In the past, it was believed genetics was the culprit, but no longer is this the entire truth. Rather than one’s genetic lineage, it is often food habits children are taught that play a major role in their weight and health. https://stateofchildhoodobesity.org/children1017/

According to Fast Food F.A.C.T.S. (Food advertising to Children and Teens Score) less than 1% of all kids’ meals combinations (33 out of 5,427) met recommended nutrition standards.


Many people believe it’s simply a matter of saying ‘no’ to unhealthy food and ‘yes’ to healthy food. Yet, the challenge resides in the misguided information people have been given as to what is, and is not, healthy.

Not a day goes by that most everyone is bombarded with ads that misrepresent what is healthy.

Whether it’s on television, billboards, social media ads including LinkedIn, Facebook, TikTok, Instagram, YouTube and Twitter, flashing neon ad campaigns in Time Square or the Las Vegas Strip, one would be hard pressed to not be bombarded with advertisements designed to encourage the overindulgence of any variety of unhealthy fast foods disguised as harmless meals that “do a body good.”

Many of these ads are created under the cloak of the Health Halo Effect. The Health Halo Effect is the perception that a particular food is good for you even when there is little or no evidence to confirm this is true. It is when a particular food is thought to be ‘healthy’ people happily purchase or eat this food unaware that they are adding fuel to the health epidemic fire.

More information on the HEALTH HALO EFFECT CLICK HERE. 


The great majority, more than 80% of food advertising is targeted to children, teens, and communities of color to eat fast food, sugary drinks, candy, and unhealthy snacks.

“Targeted marketing practices also contribute to African American and Hispanic youth consuming more sugary drinks and having higher rates of diabetes and heart disease, on average, compared to their white peers.”



In July 2022, KFC announced the newest addition to its menu, chicken nuggets intended to attract younger consumers.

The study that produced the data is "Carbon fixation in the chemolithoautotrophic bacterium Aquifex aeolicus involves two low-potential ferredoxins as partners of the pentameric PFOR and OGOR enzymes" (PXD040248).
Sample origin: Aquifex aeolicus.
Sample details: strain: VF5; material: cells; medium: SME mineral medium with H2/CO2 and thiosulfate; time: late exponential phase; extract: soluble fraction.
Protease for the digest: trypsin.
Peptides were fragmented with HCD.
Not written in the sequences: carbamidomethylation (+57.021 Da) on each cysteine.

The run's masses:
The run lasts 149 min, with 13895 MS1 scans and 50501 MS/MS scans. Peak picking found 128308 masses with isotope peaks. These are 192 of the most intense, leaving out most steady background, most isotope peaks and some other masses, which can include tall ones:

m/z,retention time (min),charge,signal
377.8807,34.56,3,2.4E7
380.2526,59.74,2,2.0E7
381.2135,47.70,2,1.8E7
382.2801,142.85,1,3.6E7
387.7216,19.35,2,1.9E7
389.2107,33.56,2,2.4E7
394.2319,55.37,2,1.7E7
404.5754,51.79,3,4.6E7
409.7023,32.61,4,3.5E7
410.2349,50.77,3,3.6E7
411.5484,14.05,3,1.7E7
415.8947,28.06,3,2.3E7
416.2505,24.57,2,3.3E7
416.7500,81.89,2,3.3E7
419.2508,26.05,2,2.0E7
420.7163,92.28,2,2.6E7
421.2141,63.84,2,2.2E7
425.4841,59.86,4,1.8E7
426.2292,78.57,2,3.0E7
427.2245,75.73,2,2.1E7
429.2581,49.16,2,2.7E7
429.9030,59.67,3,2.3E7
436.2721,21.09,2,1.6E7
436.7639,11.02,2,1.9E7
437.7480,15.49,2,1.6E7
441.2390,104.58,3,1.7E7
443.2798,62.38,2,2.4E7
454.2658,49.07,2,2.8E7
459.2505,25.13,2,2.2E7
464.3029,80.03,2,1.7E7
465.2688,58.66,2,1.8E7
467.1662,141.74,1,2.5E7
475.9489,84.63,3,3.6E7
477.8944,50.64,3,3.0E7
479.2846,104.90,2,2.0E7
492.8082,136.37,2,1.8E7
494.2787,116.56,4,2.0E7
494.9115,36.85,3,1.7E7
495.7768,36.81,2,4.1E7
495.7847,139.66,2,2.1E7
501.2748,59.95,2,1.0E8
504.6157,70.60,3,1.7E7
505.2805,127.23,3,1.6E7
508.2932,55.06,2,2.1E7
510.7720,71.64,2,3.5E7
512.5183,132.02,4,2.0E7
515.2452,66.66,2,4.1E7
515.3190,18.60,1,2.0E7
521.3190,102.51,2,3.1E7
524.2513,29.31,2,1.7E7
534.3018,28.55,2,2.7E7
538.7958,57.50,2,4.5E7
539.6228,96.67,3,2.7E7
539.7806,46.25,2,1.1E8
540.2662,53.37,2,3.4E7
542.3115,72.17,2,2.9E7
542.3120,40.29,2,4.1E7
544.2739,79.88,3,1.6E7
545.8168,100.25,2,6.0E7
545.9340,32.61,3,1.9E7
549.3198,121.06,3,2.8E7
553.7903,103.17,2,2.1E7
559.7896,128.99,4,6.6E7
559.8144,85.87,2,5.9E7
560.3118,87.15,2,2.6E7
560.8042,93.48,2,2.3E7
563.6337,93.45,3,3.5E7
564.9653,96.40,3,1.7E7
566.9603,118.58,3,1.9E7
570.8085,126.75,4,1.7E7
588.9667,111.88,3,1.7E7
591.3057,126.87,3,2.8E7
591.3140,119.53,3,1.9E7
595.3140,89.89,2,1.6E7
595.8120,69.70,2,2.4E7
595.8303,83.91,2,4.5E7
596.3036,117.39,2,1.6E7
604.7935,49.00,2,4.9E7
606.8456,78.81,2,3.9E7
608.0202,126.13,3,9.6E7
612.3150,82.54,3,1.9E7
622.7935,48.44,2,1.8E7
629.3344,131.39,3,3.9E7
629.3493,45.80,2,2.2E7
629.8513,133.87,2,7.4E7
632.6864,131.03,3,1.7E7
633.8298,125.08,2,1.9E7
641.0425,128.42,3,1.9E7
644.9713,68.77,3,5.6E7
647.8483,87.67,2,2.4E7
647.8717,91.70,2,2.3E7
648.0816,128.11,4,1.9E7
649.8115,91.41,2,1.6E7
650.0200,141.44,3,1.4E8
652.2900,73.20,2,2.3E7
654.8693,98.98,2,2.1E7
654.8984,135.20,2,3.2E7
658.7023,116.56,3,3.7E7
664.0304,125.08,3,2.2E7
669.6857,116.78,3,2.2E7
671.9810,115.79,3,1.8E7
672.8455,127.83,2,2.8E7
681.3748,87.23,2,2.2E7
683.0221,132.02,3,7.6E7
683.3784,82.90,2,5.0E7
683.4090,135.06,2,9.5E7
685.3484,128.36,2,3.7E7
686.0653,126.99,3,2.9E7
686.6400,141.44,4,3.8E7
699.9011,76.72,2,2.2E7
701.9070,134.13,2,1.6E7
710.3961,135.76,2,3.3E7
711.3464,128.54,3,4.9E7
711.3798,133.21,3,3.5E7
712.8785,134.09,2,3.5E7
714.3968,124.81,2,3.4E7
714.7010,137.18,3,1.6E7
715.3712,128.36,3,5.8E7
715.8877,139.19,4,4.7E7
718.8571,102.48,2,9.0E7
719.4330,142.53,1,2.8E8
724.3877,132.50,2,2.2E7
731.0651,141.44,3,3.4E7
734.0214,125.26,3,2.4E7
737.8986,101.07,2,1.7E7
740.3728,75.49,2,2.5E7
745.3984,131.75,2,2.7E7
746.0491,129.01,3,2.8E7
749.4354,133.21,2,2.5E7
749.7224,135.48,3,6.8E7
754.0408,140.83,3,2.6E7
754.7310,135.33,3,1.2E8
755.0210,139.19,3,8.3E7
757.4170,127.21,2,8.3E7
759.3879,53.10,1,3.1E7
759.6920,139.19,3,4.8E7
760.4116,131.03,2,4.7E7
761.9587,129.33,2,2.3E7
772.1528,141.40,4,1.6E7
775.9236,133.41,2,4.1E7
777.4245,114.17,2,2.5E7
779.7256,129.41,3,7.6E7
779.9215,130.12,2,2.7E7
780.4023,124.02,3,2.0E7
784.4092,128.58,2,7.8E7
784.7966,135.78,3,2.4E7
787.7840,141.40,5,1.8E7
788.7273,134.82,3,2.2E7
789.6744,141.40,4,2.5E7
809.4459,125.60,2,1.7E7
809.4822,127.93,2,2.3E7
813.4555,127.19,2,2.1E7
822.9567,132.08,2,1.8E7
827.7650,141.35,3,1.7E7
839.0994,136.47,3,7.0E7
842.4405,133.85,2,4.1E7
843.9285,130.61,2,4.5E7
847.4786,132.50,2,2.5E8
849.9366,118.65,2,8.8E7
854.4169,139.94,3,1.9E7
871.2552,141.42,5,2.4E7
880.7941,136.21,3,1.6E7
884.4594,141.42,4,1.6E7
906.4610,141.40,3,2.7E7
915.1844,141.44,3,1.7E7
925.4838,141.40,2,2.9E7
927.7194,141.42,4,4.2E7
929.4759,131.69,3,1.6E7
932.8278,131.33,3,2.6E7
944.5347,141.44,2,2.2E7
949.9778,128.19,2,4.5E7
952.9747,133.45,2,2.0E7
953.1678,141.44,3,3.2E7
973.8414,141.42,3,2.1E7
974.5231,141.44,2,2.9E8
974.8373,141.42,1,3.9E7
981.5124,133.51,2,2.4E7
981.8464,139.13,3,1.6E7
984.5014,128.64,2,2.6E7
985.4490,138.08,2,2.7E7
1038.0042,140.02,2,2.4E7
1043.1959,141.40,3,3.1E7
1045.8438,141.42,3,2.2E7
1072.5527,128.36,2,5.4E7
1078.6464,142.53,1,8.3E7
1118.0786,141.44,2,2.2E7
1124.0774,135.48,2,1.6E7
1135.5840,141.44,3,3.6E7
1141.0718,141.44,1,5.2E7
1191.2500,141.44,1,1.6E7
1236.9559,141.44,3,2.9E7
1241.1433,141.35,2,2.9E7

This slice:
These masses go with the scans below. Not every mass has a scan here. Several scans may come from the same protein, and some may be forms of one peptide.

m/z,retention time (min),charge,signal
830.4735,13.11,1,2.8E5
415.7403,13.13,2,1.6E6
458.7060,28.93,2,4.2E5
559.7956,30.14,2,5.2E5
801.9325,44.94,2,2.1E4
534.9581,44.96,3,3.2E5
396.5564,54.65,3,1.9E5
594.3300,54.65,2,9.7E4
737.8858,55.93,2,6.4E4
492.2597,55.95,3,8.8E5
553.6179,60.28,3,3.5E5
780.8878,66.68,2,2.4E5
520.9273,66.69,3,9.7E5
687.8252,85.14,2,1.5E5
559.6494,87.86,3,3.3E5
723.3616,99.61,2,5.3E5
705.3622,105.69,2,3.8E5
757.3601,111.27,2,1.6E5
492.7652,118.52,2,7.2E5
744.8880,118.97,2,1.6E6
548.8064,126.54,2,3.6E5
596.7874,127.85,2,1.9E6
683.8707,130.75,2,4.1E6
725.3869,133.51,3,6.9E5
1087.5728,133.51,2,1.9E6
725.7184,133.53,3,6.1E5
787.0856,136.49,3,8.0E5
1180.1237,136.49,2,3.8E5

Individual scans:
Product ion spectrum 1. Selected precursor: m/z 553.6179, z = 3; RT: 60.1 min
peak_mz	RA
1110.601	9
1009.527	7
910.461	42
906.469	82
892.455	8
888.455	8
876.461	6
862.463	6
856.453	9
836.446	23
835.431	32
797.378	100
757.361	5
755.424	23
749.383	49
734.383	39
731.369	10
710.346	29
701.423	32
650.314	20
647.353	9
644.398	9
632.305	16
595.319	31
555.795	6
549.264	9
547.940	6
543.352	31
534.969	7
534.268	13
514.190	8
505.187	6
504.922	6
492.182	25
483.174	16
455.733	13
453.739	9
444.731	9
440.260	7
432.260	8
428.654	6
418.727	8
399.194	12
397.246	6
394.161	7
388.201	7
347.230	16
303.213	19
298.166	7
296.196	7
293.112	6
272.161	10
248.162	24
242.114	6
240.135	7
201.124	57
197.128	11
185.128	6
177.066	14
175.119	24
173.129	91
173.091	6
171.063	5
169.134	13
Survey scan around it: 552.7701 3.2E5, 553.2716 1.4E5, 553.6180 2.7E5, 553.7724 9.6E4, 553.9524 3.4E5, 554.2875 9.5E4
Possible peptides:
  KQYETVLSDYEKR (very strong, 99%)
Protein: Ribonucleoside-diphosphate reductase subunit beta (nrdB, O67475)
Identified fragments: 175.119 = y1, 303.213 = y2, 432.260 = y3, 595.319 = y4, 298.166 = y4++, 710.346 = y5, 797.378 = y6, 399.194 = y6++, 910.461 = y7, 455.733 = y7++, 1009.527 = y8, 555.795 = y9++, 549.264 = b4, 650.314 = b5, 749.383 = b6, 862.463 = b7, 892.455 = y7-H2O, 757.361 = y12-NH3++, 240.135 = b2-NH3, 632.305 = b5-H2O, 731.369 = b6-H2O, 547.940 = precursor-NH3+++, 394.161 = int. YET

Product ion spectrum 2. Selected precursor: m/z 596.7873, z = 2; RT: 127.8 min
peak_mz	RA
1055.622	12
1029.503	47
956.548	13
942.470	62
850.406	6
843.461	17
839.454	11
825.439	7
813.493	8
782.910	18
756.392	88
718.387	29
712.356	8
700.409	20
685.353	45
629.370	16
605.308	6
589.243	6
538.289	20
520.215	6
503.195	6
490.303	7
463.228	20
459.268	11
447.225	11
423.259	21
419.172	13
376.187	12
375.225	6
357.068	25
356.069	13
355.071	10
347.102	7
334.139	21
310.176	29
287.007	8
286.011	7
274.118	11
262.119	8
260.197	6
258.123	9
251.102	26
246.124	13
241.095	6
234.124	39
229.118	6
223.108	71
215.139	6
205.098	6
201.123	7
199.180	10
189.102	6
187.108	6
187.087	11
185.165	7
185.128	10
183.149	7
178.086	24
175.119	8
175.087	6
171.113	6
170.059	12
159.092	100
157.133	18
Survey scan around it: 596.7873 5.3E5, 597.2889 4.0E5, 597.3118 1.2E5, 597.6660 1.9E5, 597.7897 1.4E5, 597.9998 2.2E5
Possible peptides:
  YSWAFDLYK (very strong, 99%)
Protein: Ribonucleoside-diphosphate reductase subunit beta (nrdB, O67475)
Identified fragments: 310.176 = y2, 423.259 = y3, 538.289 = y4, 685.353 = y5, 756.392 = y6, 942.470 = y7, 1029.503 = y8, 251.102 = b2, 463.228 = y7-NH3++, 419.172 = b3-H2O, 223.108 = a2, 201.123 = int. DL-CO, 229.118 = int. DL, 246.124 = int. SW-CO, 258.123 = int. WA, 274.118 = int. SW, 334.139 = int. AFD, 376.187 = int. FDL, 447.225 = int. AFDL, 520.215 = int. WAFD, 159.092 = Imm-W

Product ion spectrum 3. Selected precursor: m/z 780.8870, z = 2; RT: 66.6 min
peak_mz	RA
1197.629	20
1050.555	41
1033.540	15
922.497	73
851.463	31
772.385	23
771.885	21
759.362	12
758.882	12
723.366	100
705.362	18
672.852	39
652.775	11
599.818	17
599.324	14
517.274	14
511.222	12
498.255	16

“We’re targeting younger customers, like Gen Z and Millennials, who are interested in boneless chicken options,” said a KFC spokesperson.

“The earlier you can engage with a consumer, the more potential you have for building loyalty and building frequency over the course of more years,” Robert Byrne, director of consumer and industry insights at the restaurant consulting firm Technomic, previously told CNN Business. It’s hard to develop loyalty “once somebody’s past that window,” he said.

Full article CLICK HERE


While some vegans are very lowkey about their lifestyle choices, others invest a great deal of time educating themselves on the truth of animal agriculture, factory farming, climate change, health challenges of a carnivore diet, and the overall demise of our culture due to out and out lies about what healthy eating is and is not.

With the rise in obesity and disease in virtually every community, race and age group, the increased threat of global warming and the horrendous treatment animals bred simply for the purpose of being slaughtered and processed for a meal, many vegans are no longer willing to sit by and hope things get better.

Many, like myself, are doing what we can to raise awareness. Whether it be a peaceful vigil outside a slaughterhouse, hosting educational webinars and digital summits, appearing on podcast shows, writing books, articles, and blog posts, we are not willing to be silenced.

We are truly a voice for the voiceless.

There is far too much at risk. Additionally, with all the noise from food advertisers, at the slightest mention from someone who is vegan about any one of the negative issues that absolutely must be addressed immediately, there is swift pushback that the vegan is forcing their agenda.

Is it that we are forcing our agenda, or is it that we are all at the edge of one massive cliff that is disintegrating right before our eyes?

The truth of the matter is that food advertisers don’t want you to know how unhealthy the products they represent are. With every advertisement you are exposed to, your health is further at risk, as is the health of your loved ones.

Educate yourself about the truth of animal agriculture, childhood obesity and the diseases associated with obesity and what cheap fast-food is really costing us.

Ready to let your voice be heard? Access the Influencer Guide at no cost to you to learn how to use podcast interviews to be a voice for the voiceless. https://veganvisibility.com/influencer